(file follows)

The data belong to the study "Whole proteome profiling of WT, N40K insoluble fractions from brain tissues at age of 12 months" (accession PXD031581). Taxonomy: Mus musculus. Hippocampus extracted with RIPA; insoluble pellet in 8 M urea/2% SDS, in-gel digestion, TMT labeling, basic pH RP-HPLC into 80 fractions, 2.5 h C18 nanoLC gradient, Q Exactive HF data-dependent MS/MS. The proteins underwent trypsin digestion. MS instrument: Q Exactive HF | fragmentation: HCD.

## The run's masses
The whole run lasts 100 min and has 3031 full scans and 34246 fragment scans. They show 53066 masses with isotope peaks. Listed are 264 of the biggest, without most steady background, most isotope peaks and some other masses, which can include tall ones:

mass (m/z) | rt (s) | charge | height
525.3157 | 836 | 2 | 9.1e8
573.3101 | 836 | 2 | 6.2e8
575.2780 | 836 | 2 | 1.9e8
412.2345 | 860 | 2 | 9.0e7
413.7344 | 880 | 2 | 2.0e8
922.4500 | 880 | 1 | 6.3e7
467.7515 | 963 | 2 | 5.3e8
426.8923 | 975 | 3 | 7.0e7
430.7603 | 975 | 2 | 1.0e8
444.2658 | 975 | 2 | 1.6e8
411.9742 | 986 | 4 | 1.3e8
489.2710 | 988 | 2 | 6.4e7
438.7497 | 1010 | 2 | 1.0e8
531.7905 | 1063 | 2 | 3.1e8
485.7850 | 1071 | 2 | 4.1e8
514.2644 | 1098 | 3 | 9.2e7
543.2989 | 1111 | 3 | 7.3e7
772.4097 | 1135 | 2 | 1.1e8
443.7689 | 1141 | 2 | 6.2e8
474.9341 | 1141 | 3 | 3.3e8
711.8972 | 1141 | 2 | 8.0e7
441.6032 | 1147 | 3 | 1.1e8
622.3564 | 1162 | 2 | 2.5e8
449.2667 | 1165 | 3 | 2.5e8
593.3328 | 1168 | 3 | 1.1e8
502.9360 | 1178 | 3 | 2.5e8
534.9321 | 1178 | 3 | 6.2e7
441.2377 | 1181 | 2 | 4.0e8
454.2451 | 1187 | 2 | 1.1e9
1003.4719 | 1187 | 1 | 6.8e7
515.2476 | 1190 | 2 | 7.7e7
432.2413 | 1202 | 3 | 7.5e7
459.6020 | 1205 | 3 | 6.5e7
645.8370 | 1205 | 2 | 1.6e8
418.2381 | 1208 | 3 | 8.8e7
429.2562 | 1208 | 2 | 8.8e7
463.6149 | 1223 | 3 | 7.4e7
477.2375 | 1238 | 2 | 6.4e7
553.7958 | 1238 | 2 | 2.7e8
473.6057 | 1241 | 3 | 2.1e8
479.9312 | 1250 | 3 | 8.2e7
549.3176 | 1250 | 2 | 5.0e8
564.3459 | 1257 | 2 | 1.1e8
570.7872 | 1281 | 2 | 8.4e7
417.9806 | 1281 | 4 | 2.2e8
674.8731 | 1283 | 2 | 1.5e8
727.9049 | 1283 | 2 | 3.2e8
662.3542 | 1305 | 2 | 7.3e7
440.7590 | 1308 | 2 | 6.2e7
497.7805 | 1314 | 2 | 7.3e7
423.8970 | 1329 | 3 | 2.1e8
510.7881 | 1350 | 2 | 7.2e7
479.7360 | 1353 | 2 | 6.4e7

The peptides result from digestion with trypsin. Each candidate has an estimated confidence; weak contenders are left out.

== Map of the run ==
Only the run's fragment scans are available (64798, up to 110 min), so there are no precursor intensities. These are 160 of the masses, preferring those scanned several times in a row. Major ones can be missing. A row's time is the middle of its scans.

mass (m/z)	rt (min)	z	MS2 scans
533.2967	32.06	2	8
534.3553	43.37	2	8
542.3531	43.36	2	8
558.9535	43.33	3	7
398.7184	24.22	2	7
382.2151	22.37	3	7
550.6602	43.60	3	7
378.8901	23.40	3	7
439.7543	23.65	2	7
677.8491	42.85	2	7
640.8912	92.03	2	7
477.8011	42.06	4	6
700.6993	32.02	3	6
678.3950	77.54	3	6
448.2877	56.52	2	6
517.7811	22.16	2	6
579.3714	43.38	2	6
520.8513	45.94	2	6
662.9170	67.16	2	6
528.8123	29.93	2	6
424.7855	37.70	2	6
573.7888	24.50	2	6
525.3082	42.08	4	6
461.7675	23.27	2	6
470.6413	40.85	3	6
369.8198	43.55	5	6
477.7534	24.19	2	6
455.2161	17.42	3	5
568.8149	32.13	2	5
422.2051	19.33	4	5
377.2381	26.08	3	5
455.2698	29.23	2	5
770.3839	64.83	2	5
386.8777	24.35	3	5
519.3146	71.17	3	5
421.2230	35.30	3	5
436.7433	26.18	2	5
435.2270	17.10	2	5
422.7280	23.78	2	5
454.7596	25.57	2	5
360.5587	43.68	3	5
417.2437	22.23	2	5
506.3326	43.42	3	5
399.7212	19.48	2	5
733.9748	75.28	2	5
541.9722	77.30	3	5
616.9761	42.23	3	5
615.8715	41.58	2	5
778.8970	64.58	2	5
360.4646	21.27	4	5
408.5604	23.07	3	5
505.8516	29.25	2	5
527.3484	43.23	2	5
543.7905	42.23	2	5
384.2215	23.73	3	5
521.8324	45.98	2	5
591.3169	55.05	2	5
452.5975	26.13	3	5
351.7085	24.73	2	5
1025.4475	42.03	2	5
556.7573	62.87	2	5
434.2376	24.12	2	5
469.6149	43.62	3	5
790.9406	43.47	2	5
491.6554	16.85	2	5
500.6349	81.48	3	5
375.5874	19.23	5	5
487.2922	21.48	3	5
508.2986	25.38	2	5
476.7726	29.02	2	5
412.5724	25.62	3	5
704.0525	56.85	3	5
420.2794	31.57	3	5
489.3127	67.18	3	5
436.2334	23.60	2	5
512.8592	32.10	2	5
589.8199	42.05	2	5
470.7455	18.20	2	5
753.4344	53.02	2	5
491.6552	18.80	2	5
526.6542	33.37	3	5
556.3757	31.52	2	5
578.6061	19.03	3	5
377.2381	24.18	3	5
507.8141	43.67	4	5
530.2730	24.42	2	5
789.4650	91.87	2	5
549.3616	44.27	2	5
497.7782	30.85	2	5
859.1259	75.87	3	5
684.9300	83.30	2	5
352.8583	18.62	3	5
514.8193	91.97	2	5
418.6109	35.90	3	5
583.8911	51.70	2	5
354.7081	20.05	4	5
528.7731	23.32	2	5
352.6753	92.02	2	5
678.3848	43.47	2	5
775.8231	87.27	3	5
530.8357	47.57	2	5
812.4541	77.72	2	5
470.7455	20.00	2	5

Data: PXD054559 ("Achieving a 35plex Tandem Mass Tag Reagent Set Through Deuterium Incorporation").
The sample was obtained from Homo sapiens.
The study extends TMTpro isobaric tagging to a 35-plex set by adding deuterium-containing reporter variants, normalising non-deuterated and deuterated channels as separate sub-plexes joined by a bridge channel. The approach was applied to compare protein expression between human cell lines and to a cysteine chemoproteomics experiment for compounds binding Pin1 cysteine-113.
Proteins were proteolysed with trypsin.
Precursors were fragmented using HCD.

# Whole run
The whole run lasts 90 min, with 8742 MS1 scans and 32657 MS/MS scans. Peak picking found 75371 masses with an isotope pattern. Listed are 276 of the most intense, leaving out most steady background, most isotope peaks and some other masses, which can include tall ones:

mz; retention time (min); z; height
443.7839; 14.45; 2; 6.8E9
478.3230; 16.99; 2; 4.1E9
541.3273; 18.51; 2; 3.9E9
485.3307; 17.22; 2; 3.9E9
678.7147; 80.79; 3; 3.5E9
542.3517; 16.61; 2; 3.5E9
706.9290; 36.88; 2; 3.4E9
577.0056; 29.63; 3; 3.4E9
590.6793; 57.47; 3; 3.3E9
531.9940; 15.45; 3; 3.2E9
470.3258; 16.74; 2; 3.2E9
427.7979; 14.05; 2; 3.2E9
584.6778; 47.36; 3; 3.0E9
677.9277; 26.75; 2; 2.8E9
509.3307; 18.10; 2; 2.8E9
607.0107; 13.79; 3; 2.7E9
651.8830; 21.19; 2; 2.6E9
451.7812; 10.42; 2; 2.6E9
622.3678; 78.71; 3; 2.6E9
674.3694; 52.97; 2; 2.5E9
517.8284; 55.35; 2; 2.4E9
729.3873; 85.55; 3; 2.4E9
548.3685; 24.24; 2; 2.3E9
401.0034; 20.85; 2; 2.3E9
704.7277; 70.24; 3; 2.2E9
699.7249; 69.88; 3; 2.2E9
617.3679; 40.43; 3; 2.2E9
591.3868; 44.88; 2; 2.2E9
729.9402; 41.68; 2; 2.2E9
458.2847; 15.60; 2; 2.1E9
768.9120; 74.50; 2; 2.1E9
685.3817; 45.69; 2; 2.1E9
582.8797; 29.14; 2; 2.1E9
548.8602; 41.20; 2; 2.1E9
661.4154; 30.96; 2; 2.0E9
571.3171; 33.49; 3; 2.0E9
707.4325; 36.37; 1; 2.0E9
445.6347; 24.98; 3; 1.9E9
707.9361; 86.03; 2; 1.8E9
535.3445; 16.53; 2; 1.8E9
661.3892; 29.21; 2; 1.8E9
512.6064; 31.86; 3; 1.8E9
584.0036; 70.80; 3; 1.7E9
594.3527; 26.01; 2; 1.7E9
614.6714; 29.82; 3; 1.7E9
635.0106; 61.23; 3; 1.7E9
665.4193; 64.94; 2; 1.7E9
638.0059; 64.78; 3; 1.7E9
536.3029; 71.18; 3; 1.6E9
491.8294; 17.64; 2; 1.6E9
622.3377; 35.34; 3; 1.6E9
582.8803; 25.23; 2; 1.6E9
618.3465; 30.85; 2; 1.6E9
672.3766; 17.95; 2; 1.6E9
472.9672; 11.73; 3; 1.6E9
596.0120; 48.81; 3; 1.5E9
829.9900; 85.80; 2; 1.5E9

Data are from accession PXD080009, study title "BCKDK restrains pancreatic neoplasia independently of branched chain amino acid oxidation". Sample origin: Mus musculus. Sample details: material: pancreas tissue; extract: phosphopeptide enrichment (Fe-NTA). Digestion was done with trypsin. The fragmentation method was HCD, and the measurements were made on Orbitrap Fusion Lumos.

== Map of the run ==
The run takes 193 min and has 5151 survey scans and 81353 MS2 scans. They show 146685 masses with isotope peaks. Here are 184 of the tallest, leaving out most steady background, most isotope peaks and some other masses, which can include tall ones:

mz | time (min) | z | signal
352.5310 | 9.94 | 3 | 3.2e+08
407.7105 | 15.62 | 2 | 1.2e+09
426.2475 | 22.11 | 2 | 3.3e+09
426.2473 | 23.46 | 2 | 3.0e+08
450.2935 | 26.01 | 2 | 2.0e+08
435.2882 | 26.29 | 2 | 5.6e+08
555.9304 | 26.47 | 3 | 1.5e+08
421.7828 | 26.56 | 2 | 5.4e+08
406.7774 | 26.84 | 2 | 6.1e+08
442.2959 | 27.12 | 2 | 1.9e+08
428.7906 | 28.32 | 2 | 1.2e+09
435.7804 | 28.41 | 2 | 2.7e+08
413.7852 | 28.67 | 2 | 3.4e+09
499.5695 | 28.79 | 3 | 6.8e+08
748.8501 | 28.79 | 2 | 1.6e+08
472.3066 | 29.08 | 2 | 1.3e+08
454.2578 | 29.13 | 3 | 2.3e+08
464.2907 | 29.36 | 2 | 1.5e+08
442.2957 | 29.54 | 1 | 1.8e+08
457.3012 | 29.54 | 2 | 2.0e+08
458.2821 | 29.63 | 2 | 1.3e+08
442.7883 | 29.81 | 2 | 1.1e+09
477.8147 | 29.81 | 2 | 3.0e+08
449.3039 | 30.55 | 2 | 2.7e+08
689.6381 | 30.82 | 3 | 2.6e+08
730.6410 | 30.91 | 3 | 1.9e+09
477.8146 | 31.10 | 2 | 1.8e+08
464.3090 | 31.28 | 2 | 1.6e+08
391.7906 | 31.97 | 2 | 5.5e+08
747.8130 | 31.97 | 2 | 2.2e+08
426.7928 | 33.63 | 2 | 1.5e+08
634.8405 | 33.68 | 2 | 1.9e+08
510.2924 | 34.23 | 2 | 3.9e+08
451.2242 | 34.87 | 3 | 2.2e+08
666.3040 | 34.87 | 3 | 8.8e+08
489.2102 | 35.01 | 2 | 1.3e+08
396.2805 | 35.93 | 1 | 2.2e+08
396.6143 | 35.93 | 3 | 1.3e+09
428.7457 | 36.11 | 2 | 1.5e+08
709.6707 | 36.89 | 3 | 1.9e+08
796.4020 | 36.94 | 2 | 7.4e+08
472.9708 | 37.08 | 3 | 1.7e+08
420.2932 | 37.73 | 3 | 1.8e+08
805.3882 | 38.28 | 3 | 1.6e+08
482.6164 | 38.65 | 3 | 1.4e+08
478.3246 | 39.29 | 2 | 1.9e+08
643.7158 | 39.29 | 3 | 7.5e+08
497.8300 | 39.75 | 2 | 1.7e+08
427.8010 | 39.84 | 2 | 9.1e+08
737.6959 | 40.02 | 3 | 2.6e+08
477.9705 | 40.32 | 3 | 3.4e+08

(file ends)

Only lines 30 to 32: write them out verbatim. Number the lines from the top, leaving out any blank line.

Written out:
502.9360 | 1178 | 3 | 2.5e8
534.9321 | 1178 | 3 | 6.2e7
441.2377 | 1181 | 2 | 4.0e8